Purdue University Department of Agronomy

Corny News Network

Published 29 July 2008
URL: http://www.kingcorn.org/news/articles.08/DaysAfterSilk-0729.html

Late Planted Corn: Enough Time to Mature?

R.L. (Bob) Nielsen
Agronomy Dept., Purdue Univ.
West Lafayette, IN 47907-2054
Email address: rnielsen at purdue.edu

As Indiana's corn crop enters the final stretch of the season, folks with late-planted corn are looking ahead on the calendar and wondering whether their fields will mature safely before the arrival of a killing fall freeze. Technically, 97% of Indiana's corn crop was planted as of June 15 (Fig. 1, USDA-NASS, 2008), but more than the usual number of acres were replanted later than that as a result of poor stand survival due to the June floods and field ponding events.

The developmental consequences of the late finish to corn planting, the lateness of many replanted fields, and the relatively cool start to the growing season are reflected in the delayed silking progress of the state's corn crop to date (Fig. 2, USDA-NASS, 2008). As of 27 July, Indiana's corn silking progress is 1.5 to 2 weeks behind the most recent 5-year average and closely resembles the progress of the 2002 and 2003 crops.

If the comparison to those years holds through to maturity, quite a bit of Indiana's corn crop may mature from late September through mid-October (Fig. 3). That prospect is the reason why folks are looking to the calendar and praying that the first killing fall freeze does not come early this year.

Most agronomists consider 28F as the definition of a killing fall freeze for corn. Frosts that occur at higher temperatures may damage leaves, but typically do not kill the whole plant. Climatologists work with years of weather data and develop probability tables that offer some guidance on when to expect such damaging killing fall freezes.

Based on such climatological historical normals for Indiana (National Climatic Data Center, 2008), a killing fall freeze occurs 10% of the time, on average, by the 10th of October in Indiana and ranges from as early as the first week of October to the last week of October depending on the area of the state. Fifty percent of the time, on average, a killing frost freeze occurs by the 26th of October in Indiana and ranges from as early as mid-October to as late as mid-November.

Given that perspective on fall freeze dates, what can be said about the likelihood that a given field of corn will mature safely (physiological maturity, kernel black layer) prior to a killing freeze? One of the simplest means by which to estimate maturity date may be in terms of number of days after silking.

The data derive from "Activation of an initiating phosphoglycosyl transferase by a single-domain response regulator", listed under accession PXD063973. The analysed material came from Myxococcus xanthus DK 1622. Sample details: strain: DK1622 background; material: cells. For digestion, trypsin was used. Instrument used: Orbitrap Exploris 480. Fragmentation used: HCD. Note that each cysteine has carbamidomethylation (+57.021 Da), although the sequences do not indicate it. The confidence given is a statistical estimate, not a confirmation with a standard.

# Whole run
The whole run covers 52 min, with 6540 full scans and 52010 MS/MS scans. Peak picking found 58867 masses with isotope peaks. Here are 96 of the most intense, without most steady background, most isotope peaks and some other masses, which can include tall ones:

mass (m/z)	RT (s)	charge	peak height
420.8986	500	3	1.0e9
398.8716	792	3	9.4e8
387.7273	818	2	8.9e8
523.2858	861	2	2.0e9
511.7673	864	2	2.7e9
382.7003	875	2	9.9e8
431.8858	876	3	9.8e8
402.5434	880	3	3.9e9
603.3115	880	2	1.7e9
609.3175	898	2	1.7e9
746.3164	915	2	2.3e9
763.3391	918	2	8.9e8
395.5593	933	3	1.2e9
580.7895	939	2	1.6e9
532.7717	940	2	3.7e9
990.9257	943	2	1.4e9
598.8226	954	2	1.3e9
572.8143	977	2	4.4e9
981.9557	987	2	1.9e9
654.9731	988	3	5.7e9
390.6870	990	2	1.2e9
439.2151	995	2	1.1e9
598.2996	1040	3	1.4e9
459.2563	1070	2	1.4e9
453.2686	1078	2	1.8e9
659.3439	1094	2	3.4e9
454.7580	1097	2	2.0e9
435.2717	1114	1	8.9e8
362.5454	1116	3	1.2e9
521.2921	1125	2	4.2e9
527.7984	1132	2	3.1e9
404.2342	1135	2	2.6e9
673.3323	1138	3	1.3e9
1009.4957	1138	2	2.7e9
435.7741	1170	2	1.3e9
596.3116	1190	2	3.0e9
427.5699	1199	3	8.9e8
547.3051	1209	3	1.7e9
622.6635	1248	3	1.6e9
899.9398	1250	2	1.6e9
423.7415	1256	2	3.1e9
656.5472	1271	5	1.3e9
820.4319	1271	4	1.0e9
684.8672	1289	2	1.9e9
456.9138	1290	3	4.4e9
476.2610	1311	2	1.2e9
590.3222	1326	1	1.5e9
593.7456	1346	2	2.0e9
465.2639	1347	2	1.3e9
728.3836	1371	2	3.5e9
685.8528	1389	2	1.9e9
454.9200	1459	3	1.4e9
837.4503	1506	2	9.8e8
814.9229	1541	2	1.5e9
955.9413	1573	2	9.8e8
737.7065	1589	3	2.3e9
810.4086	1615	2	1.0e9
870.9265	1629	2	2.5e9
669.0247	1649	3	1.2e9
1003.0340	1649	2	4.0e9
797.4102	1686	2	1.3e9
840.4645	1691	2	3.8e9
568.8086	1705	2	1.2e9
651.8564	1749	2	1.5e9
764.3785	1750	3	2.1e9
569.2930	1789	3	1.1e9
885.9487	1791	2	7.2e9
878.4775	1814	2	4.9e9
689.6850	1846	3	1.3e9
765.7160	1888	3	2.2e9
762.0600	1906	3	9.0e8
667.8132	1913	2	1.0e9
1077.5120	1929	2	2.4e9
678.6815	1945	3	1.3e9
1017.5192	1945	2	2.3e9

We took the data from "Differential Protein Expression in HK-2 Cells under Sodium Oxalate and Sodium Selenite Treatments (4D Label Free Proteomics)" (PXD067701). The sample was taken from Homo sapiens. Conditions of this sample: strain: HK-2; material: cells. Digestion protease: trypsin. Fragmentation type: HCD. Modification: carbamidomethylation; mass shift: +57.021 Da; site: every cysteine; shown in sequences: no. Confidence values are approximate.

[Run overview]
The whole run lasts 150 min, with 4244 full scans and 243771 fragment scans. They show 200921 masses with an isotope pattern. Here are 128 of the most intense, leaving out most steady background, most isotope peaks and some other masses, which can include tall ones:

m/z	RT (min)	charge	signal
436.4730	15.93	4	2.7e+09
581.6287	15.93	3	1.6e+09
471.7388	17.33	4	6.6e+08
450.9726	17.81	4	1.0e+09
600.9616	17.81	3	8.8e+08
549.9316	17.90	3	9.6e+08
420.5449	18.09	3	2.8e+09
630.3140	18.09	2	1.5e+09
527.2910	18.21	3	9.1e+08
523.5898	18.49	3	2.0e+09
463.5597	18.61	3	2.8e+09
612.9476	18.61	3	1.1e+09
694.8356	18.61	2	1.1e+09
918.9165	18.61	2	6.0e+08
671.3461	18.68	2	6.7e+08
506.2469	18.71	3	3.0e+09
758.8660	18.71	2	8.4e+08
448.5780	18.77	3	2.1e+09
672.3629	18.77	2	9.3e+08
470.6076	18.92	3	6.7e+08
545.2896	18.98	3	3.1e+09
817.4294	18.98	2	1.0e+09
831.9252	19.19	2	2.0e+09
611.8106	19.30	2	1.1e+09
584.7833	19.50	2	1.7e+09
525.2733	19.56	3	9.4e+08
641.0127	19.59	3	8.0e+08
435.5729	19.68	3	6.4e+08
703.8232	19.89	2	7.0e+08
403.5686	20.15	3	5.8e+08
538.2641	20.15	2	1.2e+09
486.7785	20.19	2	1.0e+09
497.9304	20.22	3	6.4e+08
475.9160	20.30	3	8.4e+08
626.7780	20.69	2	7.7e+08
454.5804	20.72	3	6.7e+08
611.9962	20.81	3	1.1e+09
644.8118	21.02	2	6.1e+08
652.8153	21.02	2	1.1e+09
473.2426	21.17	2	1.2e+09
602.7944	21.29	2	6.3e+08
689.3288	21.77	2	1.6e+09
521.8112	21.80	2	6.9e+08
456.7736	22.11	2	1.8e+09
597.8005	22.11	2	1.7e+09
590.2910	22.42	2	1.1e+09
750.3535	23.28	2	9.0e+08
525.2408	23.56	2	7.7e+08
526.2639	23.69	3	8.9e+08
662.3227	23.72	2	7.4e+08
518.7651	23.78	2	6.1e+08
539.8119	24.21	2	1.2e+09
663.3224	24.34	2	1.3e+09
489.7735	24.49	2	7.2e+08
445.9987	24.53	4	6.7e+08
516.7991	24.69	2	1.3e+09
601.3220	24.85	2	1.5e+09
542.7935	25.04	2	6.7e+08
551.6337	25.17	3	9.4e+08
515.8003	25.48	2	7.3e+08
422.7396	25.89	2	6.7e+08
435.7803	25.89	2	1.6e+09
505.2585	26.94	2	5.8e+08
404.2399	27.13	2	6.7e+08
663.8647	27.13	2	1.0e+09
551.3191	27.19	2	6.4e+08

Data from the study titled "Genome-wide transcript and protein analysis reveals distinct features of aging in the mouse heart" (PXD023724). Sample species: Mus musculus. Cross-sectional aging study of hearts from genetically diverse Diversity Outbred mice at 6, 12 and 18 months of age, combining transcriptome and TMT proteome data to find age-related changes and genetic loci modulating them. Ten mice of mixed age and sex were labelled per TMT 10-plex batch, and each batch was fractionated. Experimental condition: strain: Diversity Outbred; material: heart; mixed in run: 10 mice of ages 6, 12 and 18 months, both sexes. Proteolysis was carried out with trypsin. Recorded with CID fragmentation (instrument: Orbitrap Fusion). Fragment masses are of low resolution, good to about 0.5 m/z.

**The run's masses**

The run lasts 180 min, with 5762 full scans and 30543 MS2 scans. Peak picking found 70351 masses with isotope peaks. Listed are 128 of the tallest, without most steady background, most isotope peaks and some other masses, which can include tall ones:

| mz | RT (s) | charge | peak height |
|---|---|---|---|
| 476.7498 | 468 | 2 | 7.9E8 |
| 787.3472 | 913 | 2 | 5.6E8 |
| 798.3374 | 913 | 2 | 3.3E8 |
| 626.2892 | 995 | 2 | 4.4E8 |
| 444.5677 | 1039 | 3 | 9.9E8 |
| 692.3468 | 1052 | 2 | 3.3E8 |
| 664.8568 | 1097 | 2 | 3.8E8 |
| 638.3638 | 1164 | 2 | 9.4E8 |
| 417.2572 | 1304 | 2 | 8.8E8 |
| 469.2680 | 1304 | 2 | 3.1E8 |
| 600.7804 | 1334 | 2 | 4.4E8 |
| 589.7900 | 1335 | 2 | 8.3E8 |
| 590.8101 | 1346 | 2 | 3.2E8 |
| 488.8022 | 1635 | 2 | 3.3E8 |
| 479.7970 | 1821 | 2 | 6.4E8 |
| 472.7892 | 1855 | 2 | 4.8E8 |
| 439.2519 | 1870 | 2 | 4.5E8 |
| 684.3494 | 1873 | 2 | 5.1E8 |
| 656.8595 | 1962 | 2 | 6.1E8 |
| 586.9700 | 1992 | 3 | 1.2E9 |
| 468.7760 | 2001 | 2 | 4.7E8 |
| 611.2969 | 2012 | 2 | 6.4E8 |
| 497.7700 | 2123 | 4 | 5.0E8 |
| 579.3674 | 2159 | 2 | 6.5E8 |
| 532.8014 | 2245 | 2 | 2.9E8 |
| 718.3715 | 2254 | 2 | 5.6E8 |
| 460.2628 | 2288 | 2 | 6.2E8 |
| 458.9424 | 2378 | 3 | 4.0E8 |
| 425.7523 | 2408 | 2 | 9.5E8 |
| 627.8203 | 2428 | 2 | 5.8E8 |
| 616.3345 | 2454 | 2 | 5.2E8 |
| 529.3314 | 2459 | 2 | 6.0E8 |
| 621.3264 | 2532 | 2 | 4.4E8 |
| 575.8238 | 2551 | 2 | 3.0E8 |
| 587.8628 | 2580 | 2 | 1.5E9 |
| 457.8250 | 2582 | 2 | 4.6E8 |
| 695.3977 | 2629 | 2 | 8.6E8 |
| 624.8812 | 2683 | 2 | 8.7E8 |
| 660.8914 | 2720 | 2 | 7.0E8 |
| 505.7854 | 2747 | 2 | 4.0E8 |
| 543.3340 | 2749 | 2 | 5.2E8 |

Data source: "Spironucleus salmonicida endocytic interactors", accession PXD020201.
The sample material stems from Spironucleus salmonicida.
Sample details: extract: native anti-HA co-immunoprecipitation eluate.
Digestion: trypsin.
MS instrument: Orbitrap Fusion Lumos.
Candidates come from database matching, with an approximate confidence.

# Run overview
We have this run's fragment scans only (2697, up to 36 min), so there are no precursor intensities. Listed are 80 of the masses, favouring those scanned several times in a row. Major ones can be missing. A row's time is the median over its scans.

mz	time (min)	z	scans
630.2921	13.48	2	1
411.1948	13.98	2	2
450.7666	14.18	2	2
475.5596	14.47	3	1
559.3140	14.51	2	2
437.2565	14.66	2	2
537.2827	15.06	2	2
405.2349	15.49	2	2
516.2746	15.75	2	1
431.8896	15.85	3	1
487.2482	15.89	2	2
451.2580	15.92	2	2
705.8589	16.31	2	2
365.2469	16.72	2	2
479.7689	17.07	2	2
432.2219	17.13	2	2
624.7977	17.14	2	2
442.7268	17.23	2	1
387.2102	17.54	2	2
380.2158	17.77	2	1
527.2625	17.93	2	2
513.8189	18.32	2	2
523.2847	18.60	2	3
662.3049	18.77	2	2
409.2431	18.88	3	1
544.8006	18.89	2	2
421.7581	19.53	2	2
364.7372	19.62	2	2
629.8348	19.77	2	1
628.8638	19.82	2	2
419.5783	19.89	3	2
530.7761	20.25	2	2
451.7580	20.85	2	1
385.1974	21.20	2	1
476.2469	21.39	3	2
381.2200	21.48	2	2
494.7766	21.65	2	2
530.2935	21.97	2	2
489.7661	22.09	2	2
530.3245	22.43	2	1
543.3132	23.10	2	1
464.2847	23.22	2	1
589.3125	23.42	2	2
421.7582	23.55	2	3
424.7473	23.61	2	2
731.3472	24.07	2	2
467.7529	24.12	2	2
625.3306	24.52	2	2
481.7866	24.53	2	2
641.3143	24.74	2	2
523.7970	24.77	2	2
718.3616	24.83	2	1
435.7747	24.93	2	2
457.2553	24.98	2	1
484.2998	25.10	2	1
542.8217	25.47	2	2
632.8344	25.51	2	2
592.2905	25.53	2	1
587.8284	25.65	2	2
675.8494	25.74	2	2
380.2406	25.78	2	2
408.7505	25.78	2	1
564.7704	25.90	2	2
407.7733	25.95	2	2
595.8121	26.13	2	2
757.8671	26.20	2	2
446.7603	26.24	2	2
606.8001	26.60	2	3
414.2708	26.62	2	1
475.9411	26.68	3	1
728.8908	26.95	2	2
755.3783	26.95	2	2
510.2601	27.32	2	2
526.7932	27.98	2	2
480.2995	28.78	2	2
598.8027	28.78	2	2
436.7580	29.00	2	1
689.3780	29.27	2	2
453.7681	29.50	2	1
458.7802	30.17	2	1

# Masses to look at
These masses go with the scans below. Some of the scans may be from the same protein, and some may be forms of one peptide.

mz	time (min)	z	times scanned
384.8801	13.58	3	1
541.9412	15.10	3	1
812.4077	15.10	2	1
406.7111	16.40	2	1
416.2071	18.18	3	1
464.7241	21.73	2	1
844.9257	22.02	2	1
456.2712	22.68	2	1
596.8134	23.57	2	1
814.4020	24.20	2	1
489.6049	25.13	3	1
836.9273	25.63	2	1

Results from earlier research on corn development with delayed planting (Nielsen et al., 2002) suggest that corn planted in mid- to late-June in Indiana and Ohio will typically mature from 68 to 71 days after silking (Fig. 4). The number of days from silking to maturity increases with later-planted corn primarily because growing degree day (GDD) accumulation per day decreases dramatically toward late summer and early fall (Fig. 5) and so it simply requires more calendar days for a late-silking crop to accumulate a minimum number of GDDs to reach physiological maturity.

These results do not bode well for late-planted corn that silks during the first or second week of August, because they suggest that physiological maturity of such late-silking corn may not occur until mid- to late-October where the risks of a killing fall freeze increase. Furthermore, grain of late-maturing crops will not dry as quickly in the field prior to harvest because of the naturally cooler temperatures of that time of the year (Nielsen, 2008).

Fig. 1. Corn planting progress in Indiana for 2008 in comparison with select other years. Data source: USDA-NASS.

Fig. 2. Corn silking progress in Indiana as of July 27, 2008 in comparison with select other years. Data source: USDA-NASS.

Fig. 3. Corn maturity progress in Indiana for select years. Data source: USDA-NASS.

Fig. 4. Number of days from silking to physiological maturity for three corn hybrids and 12 environments
in Indiana and Ohio, 1991-1994. Data adapted from Nielsen et al., 2002.

Fig. 5. Change in daily growing degree day (GDD) accumulation throughout a growing season. Data collected in
2007 at the Purdue Crop Diagnostic Training & Research Center, near W. Lafayette, IN.

Related References

National Climatic Data Center. 2008. Frost/Freeze Data for Indiana, 1971-2000. U.S. Dept Commerce - National Climatic Data Center. [On-line]. Available at http://cdo.ncdc.noaa.gov/climatenormals/clim20supp1/states/IN.pdf. [URL accessed 7/29/08].

Nielsen, R.L. (Bob). 2007. Grain Fill Stages in Corn. Corny News Network, Purdue Univ. [On-line]. Available at http://www.kingcorn.org/news/timeless/GrainFill.html. [URL accessed 7/29/08].

Nielsen, R.L. (Bob). 2008. Field Drydown of Mature Corn Grain. Corny News Network, Purdue Univ. [On-line]. Available at http://www.kingcorn.org/news/timeless/GrainDrying.html. [URL accessed 7/29/08].

Nielsen, R.L., P.R. Thomison, G.A. Brown, A.L. Halter, J. Wells, & K.L. Wuethrich. 2002. Delayed Planting Effects on Flowering and Grain Maturation of Dent Corn. Agron. J. 94:549-558.

USDA-NASS. 2008. Weekly Crop & Weather Reports. Indiana Office of USDA-NASS. [On-line]. Available at http://www.nass.usda.gov/Statistics_by_State/Indiana/Publications/Crop_Progress_&_Condition/index.asp. [URL accessed 7/29/08].